2.5) Springfield with More Crime: The population debate quickly segues into a discussion of the relative merits of each city. St. Louis has the Arch and the River, while KC is the City of Boulevards and/or Fountains. Whatever the merits of the Arch, the Mississippi River occupied a central place in the American imagination from the Presidencies of Jefferson through Eisenhower and cannot be seriously rivalled by the nevertheless underrated Missouri.  Usually, the matter of city worth settles into a familiar pattern. According to one side, Kansas City is bland and uncultured (or hicks and white trash, if you will) while St. Louis is more cultured and sophisticated. Interestingly, Kansas City supporters often cede a certain degree of the culture argument, but respond that St. Louis is corrupt, decaying and dangerous. The words "murder capital" have been used more than once. Accurate crime statistics are hard to come by and are made complicated by the fact that "St. Louis" as a larger idea exists across a wide range of city, county and state designations. Subtextually, St. Louis is thought of as a city in the Detroit/Cleveland/Pittsburgh mode: a 19th century wonder dying a slow death in a different economy. Interestingly, St. Louis is usually mentioned as an example of "white flight", while KC is chided as another sprawling freeway city (only one of the non-growing, non-Sun Belt variety). From above, there isn't much difference between these two characterizations, save that one veers towards an implied racial critique, while another suggests environmental damage. A certain strain of Kansas Citians seem to think St. Louis is some kind of liberal hellhole, while the western side of the state is closer to Bible Belt values. How the fact that the estimable series Mama's Family was set in a KC suburb effects this argument is anyone's guess. Occasionally, the culture/quality of life debate will also slide into irresolvable debates about which place has better restaurants or attractive women. One thing is certain, Kansas City has much less traffic.

Bo Versus Bo

3.5) The Best Fans in Baseball: Cardinals fans are incessantly praised as one of the most loyal, supportive, and intelligent fanbases in the game. You can throw "classy" in there as well. Even as a Royals fan, I'm willing to grant them loyalty and dedication - just look at the attendance and merchandise figures - and without a bit of qualification either. The question of fanbase intelligence is another matter however since I wholeheartedly reject what the mainstream sports media defines as intelligent baseball. Going gonzo over a weak grounder to second in the fourth inning because it "moves the runner over" is not a supreme sign of intelligence, nor is a love affair with sacrifice bunting or an executed hit and run. Moreover, it hasn't been my experience that Cards fans are actually more attuned to these supposed subtleties than any other fanbase. Its ignorant (and arrogant) to suppose that somewhere - probably in Texas I guess - theres a group of fans who only cheer strikeouts and home runs, while you, and only you, knowingly get off on bunts and double switches. Its essentially the same everywhere, and you could make the case that a smarter group of fans is probably those schmucks watching the Nationals, Devil Rays or (cough) Royals, since there isn't a very large "its cool to be at the game" vibe amongst non-baseball fans (i.e. females on dates) in those cities. Finally, whatever might be said of the mythical "average fan", the Royals can claim Bill James, Rob Neyer, Joe Posnanski and Rany Jazayerli as their own. Certainly some baseball brains there.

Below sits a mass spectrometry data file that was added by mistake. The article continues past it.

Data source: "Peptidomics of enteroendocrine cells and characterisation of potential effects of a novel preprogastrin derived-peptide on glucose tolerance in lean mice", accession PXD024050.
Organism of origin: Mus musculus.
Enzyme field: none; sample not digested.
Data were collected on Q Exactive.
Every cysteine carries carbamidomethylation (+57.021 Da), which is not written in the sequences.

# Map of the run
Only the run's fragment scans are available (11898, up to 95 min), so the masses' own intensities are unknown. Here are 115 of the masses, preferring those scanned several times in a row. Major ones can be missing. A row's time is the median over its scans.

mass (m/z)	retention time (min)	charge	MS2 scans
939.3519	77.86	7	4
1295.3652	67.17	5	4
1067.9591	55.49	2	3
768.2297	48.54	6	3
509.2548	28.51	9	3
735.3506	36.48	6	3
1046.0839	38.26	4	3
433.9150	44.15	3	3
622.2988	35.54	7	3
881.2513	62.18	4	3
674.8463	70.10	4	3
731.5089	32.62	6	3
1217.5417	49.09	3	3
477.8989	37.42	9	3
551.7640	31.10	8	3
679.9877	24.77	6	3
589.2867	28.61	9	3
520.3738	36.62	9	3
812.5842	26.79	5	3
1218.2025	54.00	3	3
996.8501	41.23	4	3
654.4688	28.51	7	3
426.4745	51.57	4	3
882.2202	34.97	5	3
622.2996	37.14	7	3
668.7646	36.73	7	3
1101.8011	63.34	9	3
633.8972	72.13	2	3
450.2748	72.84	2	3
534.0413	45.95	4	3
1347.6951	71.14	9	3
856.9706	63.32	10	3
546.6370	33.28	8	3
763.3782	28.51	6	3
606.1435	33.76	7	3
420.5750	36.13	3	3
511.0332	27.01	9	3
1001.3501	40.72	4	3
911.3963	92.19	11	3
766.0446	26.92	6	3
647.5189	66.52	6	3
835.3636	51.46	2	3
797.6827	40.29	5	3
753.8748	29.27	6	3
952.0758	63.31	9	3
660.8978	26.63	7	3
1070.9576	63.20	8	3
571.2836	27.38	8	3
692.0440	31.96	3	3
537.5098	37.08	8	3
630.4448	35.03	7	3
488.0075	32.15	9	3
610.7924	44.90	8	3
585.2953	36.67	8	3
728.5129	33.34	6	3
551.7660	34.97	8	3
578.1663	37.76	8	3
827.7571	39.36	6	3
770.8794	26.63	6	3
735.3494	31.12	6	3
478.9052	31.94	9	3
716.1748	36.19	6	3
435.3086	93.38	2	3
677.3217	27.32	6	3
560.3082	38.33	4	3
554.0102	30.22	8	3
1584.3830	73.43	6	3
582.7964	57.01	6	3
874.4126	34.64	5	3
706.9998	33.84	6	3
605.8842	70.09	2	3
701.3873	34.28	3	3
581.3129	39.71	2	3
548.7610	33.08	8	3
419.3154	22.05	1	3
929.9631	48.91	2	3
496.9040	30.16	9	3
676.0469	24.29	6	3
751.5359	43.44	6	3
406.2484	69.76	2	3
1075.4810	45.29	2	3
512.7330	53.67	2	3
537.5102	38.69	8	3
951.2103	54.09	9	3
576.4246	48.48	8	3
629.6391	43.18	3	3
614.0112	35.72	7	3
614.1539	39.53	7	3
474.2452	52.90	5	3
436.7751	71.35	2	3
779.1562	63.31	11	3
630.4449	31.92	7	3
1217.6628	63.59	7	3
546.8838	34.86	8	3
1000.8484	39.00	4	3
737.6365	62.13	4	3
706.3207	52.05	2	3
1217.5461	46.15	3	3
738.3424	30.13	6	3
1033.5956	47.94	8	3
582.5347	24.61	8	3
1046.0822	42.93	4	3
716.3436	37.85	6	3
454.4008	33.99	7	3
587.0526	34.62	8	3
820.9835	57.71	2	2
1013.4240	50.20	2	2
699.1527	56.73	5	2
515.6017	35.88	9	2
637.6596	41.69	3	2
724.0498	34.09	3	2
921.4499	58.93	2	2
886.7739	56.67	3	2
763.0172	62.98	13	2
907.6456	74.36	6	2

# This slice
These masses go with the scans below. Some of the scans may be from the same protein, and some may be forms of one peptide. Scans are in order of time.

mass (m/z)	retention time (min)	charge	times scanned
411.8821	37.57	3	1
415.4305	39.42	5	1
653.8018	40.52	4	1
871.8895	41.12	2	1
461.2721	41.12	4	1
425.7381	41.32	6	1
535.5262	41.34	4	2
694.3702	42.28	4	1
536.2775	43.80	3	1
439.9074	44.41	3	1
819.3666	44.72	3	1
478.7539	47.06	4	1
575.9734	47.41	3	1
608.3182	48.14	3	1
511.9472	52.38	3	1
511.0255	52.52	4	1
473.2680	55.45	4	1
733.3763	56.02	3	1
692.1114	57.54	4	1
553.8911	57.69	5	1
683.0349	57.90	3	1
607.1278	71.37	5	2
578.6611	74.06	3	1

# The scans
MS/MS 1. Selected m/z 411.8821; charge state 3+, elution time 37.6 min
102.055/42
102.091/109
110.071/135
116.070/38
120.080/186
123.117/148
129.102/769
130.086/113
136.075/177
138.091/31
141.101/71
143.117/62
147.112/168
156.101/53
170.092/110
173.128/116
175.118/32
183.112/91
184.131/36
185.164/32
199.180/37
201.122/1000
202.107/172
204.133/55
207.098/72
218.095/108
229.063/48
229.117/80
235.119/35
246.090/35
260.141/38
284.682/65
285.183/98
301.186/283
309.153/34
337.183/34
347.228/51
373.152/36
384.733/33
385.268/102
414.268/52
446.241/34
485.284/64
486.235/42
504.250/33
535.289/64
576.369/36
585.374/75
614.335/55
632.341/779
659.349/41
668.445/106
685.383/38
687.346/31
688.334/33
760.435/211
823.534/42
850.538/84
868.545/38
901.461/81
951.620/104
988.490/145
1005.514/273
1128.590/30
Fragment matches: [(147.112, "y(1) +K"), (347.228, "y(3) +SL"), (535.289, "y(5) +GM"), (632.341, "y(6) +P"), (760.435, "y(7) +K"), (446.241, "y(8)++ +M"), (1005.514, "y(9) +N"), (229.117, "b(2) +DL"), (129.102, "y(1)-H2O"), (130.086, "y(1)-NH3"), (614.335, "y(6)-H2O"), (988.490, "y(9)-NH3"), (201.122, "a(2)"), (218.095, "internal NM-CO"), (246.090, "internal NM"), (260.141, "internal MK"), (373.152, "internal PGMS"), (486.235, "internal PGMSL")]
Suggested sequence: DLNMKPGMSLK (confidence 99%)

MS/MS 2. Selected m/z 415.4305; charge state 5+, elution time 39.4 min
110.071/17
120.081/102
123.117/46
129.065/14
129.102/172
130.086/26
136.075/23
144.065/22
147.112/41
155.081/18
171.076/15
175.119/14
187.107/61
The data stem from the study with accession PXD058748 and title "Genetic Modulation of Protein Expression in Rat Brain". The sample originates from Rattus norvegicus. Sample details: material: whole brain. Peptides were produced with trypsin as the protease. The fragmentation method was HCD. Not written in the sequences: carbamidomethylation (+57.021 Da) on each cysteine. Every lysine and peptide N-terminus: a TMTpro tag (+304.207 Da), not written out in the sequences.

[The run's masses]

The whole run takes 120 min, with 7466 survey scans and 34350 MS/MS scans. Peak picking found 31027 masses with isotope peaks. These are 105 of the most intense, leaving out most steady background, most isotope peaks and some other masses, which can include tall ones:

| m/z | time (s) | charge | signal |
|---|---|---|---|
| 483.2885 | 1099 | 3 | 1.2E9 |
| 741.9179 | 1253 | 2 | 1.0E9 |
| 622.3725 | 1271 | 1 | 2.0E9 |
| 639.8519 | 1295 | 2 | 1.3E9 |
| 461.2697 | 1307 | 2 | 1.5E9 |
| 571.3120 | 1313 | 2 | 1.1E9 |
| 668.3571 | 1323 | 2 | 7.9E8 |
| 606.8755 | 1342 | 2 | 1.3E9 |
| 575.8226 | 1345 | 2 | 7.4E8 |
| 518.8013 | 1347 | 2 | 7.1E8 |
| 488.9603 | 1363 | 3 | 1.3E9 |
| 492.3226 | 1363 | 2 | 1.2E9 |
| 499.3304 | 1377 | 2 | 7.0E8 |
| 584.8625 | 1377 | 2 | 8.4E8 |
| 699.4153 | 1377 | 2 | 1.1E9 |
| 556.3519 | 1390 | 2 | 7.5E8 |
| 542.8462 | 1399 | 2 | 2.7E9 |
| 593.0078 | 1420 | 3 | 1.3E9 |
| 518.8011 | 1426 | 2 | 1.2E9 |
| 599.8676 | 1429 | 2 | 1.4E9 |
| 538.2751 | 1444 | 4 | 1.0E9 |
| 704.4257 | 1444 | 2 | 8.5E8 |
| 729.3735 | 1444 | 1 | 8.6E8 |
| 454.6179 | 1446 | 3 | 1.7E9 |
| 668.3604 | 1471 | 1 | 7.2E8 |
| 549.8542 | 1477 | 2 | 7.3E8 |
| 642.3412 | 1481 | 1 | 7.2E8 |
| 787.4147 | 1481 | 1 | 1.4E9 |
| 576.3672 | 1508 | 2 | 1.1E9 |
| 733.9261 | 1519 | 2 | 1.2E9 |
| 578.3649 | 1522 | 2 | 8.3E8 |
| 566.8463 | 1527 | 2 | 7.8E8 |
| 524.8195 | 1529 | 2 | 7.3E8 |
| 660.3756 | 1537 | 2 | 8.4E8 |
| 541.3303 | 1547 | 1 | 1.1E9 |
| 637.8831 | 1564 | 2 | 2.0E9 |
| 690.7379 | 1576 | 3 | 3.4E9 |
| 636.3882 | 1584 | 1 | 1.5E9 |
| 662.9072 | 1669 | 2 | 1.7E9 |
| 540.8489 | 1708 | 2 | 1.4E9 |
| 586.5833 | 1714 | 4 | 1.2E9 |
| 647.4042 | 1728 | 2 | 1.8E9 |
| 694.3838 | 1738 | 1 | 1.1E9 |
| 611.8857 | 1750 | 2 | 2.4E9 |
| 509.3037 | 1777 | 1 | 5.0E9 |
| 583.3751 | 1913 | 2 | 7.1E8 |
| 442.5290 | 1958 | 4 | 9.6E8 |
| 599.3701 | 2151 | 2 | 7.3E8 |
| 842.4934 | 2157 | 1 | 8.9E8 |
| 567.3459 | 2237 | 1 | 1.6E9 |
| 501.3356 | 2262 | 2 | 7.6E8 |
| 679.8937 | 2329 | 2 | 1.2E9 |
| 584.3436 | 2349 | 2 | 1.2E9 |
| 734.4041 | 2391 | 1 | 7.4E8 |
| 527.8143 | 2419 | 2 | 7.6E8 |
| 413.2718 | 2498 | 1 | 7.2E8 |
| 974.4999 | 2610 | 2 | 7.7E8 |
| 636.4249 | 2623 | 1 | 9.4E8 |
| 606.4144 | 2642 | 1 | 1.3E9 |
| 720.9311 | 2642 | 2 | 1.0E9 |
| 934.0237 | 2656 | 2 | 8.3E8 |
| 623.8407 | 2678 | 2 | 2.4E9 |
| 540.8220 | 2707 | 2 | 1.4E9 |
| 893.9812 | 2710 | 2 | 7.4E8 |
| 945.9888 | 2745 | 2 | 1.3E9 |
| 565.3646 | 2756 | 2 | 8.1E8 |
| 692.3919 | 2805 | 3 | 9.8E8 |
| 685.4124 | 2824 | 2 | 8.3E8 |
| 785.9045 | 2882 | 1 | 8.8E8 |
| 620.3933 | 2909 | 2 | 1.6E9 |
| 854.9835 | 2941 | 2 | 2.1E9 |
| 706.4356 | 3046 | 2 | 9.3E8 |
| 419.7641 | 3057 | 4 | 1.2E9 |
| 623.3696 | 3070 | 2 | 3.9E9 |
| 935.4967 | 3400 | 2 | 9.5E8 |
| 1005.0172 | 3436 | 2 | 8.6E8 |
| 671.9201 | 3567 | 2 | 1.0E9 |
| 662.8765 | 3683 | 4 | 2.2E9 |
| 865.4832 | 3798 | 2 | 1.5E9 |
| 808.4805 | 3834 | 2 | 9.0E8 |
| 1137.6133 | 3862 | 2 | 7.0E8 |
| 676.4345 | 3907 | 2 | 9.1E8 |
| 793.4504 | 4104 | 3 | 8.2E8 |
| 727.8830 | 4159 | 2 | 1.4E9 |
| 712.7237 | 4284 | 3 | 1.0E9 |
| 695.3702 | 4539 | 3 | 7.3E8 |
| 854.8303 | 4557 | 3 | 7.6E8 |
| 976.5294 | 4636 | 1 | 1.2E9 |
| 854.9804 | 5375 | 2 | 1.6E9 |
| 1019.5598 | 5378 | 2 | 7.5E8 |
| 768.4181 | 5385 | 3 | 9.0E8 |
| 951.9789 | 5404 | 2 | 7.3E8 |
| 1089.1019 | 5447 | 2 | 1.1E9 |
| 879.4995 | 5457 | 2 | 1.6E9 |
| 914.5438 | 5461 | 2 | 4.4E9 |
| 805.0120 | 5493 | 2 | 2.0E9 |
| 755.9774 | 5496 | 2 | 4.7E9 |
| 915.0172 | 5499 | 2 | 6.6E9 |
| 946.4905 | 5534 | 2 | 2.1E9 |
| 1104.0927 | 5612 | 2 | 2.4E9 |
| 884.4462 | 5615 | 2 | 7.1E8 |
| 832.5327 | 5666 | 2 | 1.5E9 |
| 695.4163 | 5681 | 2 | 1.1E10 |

4.5) Tangled up in Powder Blue: In the minds of Royals fans the powder blue road uniforms of yesteryear remain a strong part of the team's platonic ideal, even if year after year the team keeps them in the closet. Although more underground, there also exists a similar movement in St. Louis, especially amongst fans in their thirties. From  1976 to 1984 the Cards sported baby/powder blue road uniforms, despite the fact that blue had absolutely nothing to do with their color scheme. Yet weirdly enough, it seemed both logical and visually appealing.

5.5) Whitey Herzog: The White Rat made his name in Kansas City, going 410-304 with the Royals from 1975-1979, winning the AL West three consecutive years. Three times during Whitey's reign the Royals stole over 200 bases as a team with team triple totals often veering quite close to the number of homers. Herzog then moved east to St. Louis, going 822-728 with the Cardinals between 1980-1990. Of course, the Royals faced their old manager in the 1985 World Series, which fans of both teams may slightly recall. While the real key was fantastic pitching, the emphasis on the speed game was certainly entertaining in its own way. Whiteyball wouldn't make much sense given the dimensions and natural grass at today's Busch or K, (to say nothing of the 2000s run environment) but the game is more tasteless and boring without someone making a full commitment to it.